It's not going to break a sweat when handling today's biggest games, either. Our version of the R9 made short work of large, complex firefights in The Division 2 at Ultra settings, hitting between 56-60 FPS on average even when multiple foes were on-screen at once. 

What's more, Total War: Warhammer 2 battles averaged 50 FPS on max settings during in-game benchmarks, while large scripted battles were utterly gorgeous with realistic rays of light warming elven towers and bouncing off meticulously detailed armor. 

The camera was also silky-smooth when zoomed in despite furious melee combat between multiple units, and I never even needed to turn on the R9's overclocking at any point. And even if we had, the R9's overclocking systems are easy to customise, monitor, and tweak. 

This is the first time you'll start noticing those fans, by the way; engage overclocking and you'll be greeted by something of a ruckus at the front end of the unit. It's far from an offensive volume, though, and it's easy to ignore. 

Because overclocking is handled via the comprehensive Alienware Command Centre, we can forgive a lot as well - it's an attractive, approachable piece of software with the usual customisation options (including peripherals and RGB) that isn't nearly as intimidating as other overclocking software we've tried in the past.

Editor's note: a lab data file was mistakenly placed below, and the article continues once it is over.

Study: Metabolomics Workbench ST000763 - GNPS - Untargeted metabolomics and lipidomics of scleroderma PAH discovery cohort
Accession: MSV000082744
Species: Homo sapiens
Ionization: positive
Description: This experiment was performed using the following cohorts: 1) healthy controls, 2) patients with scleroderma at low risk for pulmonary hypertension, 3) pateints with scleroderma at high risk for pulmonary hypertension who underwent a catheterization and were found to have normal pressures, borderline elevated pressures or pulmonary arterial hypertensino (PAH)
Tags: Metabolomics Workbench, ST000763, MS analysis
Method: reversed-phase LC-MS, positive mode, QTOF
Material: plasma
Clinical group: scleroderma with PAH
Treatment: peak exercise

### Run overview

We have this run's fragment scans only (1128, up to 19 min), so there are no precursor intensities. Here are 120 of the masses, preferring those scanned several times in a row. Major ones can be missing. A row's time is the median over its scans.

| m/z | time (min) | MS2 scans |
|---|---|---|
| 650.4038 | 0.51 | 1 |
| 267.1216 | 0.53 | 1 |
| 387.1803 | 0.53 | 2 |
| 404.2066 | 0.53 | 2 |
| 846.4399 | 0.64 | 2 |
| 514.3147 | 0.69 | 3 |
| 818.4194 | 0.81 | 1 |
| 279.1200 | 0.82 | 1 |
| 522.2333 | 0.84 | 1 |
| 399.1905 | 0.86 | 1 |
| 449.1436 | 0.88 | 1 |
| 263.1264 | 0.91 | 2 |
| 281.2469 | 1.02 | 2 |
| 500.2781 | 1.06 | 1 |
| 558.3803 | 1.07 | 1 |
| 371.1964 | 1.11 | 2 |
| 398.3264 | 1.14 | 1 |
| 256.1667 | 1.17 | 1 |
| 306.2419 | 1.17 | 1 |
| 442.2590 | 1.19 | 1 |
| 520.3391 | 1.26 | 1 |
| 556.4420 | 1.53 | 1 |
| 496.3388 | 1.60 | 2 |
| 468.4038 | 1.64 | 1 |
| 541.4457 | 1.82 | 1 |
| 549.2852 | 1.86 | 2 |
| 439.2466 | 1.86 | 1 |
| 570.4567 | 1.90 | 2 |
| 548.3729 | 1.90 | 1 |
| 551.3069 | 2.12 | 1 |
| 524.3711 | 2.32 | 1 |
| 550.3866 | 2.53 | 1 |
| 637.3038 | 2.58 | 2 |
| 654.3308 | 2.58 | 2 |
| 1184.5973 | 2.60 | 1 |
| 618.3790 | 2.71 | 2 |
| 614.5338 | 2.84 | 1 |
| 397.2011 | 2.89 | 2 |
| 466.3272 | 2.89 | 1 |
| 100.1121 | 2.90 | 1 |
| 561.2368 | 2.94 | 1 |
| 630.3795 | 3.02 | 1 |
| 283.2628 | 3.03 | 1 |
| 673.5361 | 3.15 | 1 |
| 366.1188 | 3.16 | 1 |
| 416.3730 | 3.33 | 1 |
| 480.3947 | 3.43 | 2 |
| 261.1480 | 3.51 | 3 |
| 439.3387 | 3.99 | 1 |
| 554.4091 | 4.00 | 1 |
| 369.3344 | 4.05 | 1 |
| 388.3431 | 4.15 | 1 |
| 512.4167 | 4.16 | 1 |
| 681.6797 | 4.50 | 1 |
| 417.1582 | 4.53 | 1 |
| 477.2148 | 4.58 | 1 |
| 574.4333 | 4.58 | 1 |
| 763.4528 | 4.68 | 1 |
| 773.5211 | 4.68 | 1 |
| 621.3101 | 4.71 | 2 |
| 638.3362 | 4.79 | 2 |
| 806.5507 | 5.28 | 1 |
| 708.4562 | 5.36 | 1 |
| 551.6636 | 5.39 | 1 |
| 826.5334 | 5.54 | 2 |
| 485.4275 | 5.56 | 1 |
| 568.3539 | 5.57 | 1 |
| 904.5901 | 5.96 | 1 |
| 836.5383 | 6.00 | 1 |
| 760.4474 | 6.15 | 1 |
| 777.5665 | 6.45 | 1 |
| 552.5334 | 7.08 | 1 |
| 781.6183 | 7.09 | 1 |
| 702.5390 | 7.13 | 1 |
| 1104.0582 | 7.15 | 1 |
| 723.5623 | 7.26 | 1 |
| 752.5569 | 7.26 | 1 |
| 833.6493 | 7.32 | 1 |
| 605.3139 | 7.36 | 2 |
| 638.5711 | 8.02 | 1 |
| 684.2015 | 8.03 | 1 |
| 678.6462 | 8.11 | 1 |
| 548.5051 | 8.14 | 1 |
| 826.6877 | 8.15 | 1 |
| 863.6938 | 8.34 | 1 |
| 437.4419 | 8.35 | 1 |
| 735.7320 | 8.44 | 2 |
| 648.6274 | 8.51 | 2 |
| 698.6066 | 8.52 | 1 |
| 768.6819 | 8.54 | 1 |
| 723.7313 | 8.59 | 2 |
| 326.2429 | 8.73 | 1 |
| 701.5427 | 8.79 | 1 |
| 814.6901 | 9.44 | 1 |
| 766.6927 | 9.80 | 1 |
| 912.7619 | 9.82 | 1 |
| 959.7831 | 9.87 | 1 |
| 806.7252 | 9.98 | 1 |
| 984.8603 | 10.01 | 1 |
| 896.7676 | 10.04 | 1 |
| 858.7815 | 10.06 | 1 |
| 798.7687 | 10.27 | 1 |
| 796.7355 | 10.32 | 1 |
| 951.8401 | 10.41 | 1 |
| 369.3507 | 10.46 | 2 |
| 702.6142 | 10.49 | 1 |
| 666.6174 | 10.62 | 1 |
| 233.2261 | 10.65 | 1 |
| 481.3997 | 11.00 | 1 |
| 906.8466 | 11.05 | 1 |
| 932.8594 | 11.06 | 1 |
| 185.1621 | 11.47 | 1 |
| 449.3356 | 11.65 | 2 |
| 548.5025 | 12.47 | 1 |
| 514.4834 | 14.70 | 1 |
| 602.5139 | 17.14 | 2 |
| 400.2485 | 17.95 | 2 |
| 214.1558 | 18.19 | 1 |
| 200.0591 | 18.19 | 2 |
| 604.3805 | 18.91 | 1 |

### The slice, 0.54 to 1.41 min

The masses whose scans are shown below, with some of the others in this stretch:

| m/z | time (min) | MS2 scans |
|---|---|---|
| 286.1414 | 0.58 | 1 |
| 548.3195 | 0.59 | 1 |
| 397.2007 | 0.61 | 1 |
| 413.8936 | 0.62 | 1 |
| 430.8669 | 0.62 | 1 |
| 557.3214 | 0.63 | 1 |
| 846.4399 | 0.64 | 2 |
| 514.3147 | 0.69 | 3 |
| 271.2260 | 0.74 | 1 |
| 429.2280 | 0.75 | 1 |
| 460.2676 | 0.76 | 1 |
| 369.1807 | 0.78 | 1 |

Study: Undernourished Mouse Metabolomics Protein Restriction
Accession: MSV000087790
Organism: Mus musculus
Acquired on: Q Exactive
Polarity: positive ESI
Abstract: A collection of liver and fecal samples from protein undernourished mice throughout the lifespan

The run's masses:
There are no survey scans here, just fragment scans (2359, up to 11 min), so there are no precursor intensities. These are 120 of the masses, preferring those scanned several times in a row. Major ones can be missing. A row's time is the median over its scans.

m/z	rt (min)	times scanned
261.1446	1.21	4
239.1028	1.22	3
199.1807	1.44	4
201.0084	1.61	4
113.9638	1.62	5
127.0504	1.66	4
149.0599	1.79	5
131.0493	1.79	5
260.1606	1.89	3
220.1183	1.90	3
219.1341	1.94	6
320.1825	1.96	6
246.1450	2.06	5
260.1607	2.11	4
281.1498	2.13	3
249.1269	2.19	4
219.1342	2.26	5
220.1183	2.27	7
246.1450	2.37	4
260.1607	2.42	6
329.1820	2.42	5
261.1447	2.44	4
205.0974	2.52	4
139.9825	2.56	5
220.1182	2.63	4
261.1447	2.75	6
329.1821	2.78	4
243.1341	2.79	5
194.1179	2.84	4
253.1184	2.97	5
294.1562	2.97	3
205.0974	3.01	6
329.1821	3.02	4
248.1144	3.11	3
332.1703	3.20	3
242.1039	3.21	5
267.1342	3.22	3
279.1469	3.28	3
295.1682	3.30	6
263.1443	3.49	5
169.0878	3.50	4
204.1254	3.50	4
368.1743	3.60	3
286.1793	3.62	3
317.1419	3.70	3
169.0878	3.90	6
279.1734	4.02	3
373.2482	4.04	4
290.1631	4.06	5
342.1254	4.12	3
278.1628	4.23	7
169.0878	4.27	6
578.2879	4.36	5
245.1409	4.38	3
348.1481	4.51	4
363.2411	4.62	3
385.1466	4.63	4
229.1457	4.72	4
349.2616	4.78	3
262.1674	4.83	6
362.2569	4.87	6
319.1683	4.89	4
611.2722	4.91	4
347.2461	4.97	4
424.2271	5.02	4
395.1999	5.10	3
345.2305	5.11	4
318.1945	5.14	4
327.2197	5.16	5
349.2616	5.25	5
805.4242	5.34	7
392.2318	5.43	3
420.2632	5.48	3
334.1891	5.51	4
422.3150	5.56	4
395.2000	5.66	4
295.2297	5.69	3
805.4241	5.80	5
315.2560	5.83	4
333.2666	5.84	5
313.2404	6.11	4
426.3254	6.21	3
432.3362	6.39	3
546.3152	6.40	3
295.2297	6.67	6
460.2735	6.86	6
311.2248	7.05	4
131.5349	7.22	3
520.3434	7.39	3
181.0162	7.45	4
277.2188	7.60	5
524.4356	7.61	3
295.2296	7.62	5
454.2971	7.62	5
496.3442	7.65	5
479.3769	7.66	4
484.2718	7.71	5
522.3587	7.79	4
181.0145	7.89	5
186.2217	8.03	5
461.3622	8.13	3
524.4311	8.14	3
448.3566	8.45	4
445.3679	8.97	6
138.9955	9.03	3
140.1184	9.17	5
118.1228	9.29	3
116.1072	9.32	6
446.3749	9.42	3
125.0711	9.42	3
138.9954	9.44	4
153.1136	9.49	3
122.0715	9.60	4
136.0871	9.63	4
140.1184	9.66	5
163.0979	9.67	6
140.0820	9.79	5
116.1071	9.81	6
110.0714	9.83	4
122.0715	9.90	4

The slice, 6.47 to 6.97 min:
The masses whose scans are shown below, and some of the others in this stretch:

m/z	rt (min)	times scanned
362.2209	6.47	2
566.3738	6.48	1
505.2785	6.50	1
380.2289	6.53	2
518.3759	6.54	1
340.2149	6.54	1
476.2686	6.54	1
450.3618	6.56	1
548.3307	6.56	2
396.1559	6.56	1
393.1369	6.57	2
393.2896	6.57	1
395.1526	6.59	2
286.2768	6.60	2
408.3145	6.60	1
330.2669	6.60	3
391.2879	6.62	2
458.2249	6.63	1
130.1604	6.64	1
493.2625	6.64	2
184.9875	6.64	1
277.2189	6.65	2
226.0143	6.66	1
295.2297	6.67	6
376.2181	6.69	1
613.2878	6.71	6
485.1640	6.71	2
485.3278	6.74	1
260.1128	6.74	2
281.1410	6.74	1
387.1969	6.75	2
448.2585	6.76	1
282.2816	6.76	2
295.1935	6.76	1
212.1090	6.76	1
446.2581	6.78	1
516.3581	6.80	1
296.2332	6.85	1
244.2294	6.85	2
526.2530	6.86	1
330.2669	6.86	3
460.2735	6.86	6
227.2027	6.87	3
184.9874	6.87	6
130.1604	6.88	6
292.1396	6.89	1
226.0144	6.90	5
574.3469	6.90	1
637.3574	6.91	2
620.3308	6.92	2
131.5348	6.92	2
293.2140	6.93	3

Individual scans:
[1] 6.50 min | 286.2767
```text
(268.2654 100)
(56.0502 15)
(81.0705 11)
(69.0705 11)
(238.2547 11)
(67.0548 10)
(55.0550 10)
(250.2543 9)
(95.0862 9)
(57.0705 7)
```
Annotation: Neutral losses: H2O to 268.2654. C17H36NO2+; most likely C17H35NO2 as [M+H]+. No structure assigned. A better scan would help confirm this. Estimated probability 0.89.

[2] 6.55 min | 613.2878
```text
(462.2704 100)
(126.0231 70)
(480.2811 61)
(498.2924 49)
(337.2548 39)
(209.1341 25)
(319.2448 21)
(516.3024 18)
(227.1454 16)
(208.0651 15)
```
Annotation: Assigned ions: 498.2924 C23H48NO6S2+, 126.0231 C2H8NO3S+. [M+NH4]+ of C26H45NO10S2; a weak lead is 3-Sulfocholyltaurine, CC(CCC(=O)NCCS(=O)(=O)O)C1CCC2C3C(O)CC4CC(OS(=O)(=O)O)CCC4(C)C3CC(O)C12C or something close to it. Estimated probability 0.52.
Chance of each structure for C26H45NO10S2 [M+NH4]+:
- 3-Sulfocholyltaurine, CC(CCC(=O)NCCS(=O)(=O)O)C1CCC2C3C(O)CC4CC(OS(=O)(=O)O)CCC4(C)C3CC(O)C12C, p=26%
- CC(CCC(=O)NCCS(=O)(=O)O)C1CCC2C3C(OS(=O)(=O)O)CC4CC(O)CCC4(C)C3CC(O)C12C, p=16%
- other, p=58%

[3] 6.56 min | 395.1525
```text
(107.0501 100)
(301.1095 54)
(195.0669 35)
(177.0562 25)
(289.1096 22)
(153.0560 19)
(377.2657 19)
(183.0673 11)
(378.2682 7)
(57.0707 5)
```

Indeed, the only issue we had with the Alienware Command Centre as a whole was a slight technical hiccup after reinstallation where certain options wouldn't activate, but that's easily fixed.


So, is the Alienware Aurora R9 a worthy addition to the line? From what we've seen, absolutely. That distinctive case is a bold new chapter in the Aurora playbook, crammed with features and clever, practical flourishes like the scooped out vents at the front. 

There's also a tremendous amount of variety in the available builds, so you can pick up a version to suit your individual needs. Alright, so those models veer on the pricey side. But, as is clear from that thoughtful design, the Alienware Aurora R9 works hard to earn its price tag. This is a premium device, and it feels like one.

Benjamin Abbott

Benjamin Abbott is Staff Writer for the hardware team on GamesRadar+. He looks after many of our buying guides, peripheral reviews, deals, and board game content. His credits also include freelance work on TechRadar,, PC Gamer, Top Ten Reviews, and Creative Bloq. In previous roles Benjamin spearheaded PR, advertising, newsletters, and website development for a number of independent organisations.